Analysis Based on factual reporting, although it incorporates the expertise of the author/producer and may offer interpretations and conclusions.
When spring hits, Kelsey Scott finally breathes a sigh of relief. Come May, her 120 cows will be ready to birth calves, and as the weather warms, Scott knows the newest members of the herd will be able to grow strong before the arrival of another unforgiving South Dakota winter. While winters test the herd’s resilience, snow on the soil actually protects the soil’s microbes, small critters, and plant root systems that support the cattle’s larger ecosystem. As Scott says, she’s just as interested in the life above ground as she is in the life below it: A healthy soil biome underlies all farming.
Scott is deeply invested in maintaining healthy soil. She is the fourth generation of her family to ranch the land along the Missouri River east of the Cheyenne River Reservation, and the 125th generation of Lakota peoples to steward the land.
Everything on Scott’s ranch, DX Beef, is done a little bit more slowly than one might see on a conventional ranch: Cattle graze rotationally on 14 different permanent pastures across 7,000 acres of land. Because her cows aren’t treated with any antibiotics or chemicals, she and other ranch hands regularly check on the cow dung to make sure it looks healthy; if it doesn’t, cattle are removed from the herd and treated individually.
While some might praise regenerative agriculture as a new advent, the techniques are older than the U.S. itself. These foodways are based on ancient movements now touted under new names: regenerative agriculture, permaculture, farm-to-table, and eating local. But the land theft that built ranching businesses is one of the main reasons Native peoples were killed, disenfranchised, and separated from traditional foodways in the first place.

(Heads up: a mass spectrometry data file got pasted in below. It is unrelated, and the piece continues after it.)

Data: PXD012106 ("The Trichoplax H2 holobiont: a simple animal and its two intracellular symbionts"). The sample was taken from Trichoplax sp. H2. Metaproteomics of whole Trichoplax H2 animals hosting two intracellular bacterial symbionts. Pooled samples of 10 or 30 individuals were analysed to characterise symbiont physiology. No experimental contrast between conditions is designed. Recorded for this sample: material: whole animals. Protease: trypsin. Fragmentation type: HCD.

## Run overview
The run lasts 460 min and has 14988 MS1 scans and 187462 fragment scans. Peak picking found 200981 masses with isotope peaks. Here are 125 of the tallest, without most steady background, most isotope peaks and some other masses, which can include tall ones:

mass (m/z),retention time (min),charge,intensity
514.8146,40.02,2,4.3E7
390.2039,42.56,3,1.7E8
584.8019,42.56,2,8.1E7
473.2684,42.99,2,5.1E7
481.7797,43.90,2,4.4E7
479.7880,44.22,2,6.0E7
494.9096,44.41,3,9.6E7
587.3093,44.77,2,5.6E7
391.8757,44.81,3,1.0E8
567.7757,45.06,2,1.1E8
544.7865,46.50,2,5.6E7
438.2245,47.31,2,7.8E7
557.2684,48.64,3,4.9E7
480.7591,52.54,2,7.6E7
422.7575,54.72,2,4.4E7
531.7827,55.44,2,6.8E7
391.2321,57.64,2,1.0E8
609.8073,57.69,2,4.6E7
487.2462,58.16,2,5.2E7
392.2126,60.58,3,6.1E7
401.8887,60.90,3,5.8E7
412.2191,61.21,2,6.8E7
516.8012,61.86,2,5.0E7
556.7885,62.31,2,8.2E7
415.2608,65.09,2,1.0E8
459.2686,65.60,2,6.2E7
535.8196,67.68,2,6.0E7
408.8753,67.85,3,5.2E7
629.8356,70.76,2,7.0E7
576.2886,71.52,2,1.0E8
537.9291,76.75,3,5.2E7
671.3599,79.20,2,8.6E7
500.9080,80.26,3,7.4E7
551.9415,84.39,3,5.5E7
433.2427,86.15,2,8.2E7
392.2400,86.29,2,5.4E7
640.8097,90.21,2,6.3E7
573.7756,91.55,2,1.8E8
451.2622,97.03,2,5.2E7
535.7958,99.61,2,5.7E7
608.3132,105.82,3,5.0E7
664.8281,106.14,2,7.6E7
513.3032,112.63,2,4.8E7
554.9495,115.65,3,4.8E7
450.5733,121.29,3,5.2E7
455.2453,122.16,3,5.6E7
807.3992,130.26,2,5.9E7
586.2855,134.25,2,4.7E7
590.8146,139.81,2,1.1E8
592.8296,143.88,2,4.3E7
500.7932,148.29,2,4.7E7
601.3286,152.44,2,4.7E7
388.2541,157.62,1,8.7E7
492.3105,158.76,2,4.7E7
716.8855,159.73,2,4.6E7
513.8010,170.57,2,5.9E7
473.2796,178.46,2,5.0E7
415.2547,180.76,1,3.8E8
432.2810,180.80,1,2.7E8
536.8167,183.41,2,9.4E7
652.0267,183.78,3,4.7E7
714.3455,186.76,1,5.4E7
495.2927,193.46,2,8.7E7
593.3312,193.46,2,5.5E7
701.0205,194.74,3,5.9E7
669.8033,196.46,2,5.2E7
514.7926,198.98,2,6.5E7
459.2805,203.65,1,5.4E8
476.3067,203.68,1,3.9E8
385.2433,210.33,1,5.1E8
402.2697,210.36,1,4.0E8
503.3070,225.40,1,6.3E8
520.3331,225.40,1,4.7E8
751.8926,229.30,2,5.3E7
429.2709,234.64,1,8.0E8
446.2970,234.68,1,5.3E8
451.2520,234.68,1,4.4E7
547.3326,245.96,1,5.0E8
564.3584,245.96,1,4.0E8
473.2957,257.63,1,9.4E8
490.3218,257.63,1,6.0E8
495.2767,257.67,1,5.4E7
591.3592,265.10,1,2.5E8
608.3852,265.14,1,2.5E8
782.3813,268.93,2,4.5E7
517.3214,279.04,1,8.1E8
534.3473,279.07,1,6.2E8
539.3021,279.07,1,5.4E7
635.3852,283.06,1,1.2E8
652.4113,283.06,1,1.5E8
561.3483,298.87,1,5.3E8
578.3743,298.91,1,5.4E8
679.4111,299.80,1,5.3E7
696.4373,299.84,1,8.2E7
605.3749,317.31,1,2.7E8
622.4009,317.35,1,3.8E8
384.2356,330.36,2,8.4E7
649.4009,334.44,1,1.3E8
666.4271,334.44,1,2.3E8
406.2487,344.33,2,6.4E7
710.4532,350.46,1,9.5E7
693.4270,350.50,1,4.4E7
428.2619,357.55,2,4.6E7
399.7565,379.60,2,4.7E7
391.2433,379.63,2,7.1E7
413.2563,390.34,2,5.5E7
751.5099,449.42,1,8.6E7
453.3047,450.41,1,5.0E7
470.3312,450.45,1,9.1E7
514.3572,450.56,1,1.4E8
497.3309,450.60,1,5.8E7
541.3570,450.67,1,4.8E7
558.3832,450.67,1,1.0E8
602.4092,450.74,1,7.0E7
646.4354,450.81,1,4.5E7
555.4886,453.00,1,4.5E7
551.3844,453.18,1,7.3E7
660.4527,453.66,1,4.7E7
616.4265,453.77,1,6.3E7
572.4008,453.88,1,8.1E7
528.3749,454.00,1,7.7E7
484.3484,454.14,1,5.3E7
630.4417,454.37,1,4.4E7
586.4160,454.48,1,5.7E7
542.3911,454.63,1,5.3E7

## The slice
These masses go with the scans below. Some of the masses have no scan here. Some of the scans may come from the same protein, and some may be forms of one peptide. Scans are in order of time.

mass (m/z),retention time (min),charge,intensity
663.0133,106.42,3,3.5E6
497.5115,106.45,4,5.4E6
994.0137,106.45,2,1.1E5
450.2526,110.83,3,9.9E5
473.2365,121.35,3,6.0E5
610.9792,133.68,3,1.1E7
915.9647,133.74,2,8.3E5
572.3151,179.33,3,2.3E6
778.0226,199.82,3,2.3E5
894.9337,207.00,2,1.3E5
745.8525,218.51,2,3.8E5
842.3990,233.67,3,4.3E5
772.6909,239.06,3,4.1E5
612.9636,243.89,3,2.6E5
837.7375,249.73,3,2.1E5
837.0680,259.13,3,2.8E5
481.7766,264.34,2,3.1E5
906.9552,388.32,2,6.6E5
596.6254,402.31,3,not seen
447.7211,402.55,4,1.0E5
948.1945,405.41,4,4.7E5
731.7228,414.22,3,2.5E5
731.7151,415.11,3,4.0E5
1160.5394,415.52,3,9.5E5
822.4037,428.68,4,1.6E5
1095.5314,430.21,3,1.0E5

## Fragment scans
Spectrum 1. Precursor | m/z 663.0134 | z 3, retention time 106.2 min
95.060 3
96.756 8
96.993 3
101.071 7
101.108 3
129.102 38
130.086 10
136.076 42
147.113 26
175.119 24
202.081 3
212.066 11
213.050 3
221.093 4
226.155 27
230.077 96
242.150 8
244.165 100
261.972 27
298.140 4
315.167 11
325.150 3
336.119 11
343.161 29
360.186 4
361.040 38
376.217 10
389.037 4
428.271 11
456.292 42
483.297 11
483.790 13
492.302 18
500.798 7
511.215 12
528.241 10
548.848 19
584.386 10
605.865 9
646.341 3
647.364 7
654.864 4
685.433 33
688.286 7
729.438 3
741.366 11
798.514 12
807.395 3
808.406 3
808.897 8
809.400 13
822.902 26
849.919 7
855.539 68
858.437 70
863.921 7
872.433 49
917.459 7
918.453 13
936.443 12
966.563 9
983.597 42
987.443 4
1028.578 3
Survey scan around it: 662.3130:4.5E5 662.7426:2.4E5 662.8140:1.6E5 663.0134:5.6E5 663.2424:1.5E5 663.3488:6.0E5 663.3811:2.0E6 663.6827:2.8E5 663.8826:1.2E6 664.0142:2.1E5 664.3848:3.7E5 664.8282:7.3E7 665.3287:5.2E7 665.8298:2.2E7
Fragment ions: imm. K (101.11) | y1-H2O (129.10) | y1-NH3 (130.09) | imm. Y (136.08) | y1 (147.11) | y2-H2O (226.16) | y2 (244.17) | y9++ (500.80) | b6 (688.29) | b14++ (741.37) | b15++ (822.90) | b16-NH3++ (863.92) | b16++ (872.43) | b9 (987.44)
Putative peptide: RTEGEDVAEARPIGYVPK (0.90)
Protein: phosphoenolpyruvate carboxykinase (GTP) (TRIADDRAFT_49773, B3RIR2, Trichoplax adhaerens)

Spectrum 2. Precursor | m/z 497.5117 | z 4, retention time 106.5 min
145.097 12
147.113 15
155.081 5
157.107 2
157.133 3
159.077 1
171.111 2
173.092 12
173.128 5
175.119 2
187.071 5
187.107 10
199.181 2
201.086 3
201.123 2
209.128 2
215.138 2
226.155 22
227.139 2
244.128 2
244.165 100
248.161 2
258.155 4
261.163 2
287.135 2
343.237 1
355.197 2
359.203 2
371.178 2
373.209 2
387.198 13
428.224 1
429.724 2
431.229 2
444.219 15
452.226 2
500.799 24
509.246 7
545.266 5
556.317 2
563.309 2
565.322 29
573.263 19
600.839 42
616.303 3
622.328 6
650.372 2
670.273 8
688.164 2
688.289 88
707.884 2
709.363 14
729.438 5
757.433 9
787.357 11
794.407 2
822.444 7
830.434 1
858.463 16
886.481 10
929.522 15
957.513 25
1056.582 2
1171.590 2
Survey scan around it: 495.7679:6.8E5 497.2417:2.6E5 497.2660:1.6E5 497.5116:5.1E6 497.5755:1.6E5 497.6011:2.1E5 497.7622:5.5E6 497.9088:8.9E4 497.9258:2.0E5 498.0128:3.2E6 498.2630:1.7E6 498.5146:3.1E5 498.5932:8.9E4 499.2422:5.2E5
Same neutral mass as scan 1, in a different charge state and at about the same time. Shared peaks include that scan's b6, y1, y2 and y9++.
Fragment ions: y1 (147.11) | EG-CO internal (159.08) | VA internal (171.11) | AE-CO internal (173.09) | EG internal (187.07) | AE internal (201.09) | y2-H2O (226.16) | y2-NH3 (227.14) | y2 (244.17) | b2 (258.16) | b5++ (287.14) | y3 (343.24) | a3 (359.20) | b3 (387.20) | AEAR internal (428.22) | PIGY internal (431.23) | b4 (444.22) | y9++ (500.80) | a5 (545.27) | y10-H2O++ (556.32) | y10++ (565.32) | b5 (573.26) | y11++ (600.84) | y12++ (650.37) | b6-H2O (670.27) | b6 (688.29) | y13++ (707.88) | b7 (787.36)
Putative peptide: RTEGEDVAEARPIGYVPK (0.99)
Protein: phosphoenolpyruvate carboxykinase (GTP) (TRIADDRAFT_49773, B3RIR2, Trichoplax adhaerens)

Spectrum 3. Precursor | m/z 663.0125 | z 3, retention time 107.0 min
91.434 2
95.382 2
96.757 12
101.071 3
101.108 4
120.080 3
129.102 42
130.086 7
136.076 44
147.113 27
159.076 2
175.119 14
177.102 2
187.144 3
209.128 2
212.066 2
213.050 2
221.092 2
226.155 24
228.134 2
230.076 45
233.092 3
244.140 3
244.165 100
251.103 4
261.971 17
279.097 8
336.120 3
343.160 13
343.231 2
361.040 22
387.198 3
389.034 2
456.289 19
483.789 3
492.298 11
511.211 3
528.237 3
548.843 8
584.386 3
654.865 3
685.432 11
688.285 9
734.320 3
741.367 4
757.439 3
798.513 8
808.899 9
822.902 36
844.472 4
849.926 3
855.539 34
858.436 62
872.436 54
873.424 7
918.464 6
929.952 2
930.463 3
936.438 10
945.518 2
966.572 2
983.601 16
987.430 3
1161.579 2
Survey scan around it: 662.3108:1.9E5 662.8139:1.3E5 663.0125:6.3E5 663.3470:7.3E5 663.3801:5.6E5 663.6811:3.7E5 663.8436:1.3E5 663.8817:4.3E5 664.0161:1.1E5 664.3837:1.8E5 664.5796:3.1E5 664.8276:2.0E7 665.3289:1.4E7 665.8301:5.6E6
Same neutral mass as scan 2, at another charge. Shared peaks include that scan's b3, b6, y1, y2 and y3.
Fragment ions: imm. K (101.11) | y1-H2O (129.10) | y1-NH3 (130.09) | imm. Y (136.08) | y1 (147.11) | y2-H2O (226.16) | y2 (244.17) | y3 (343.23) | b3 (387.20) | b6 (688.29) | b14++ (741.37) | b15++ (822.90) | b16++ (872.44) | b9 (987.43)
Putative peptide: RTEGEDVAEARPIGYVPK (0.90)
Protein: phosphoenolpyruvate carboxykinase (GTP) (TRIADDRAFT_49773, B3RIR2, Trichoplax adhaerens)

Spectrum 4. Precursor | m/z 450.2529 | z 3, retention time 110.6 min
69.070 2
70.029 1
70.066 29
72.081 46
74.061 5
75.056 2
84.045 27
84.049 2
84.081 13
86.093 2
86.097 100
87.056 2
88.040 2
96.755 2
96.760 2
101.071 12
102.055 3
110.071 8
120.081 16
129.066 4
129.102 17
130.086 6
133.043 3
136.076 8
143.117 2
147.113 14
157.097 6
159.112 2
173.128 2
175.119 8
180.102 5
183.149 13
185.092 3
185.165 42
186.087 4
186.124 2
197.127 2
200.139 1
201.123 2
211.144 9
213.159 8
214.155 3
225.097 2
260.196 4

It’s not lost on Scott that the ranchers getting most of the credit for sustainable techniques are those newest to the land. Native farmers, who have long been pushed to the margins, want newcomers to the world of non-industrial food production to know there’s nothing novel about caring for the land that grows our food.
“It’s not a new discovery,” Scott says. “It’s just a late discovery for some that are a lot more confident in using it as a marketing approach.”
Colonialism via Cattle
Cattle, specifically, can help tell the story of colonization of Native peoples on Turtle Island. Ranching was one of the reasons settlers and colonizers began to claim land from Native peoples west of the Mississippi in the mid-1800s, according to Ryan Fischer, a visiting assistant professor of history at the University of Wisconsin, River Falls, and the author of the book Cattle Colonialism: An Environmental History of the Conquest of California and Hawai‘i.
Fischer says there are no cattle native to this land. Spanish and English colonizers brought them to the U.S. Bison, which are native to the U.S., maintained the Midwest’s rich ecologies and supported the diets and cultural practices of Scott’s Cheyenne ancestors. But bison nearly went extinct because of settlers’ desire to turn Native land into ranchland.
By the mid-1800s, the construction of railways and refrigerated train cars made beef more readily available and affordable. Later, federal officials found that unused fertilizer from WWII munitions could be used to boost corn production, which helped justify the creation of factory farms and introduced beef to an even broader market of consumers.
Around the same time, Scott’s ancestors were removed from their ancestral river with the signing of the Pick-Sloan Missouri Basin Program, which created dams as a means of “flood control.” Scott remembers being told stories of this from her grandparents and great-grandparents; the history of cattle colonialism is still recent.
But thanks to Scott’s work, the land, and the community, is healing.
So while Scott would like to raise bison, these animals need thousands of acres and many years to roam before being ready to slaughter. In today’s agricultural economy, she can’t make a living off them.
“We just can’t do it the way that our ancestors intended for us due to larger systemically oppressive realities that we’re navigating in the development and evolution of what our future food systems are going to look like,” she says.
Cattle, she’s found, are a decent alternative; their hooves roughly resemble those of bison, which means DX Beef cows can help break down soil nutrients. Because she doesn’t use chemicals, the animal waste can naturally fertilize the land in the way bison used to.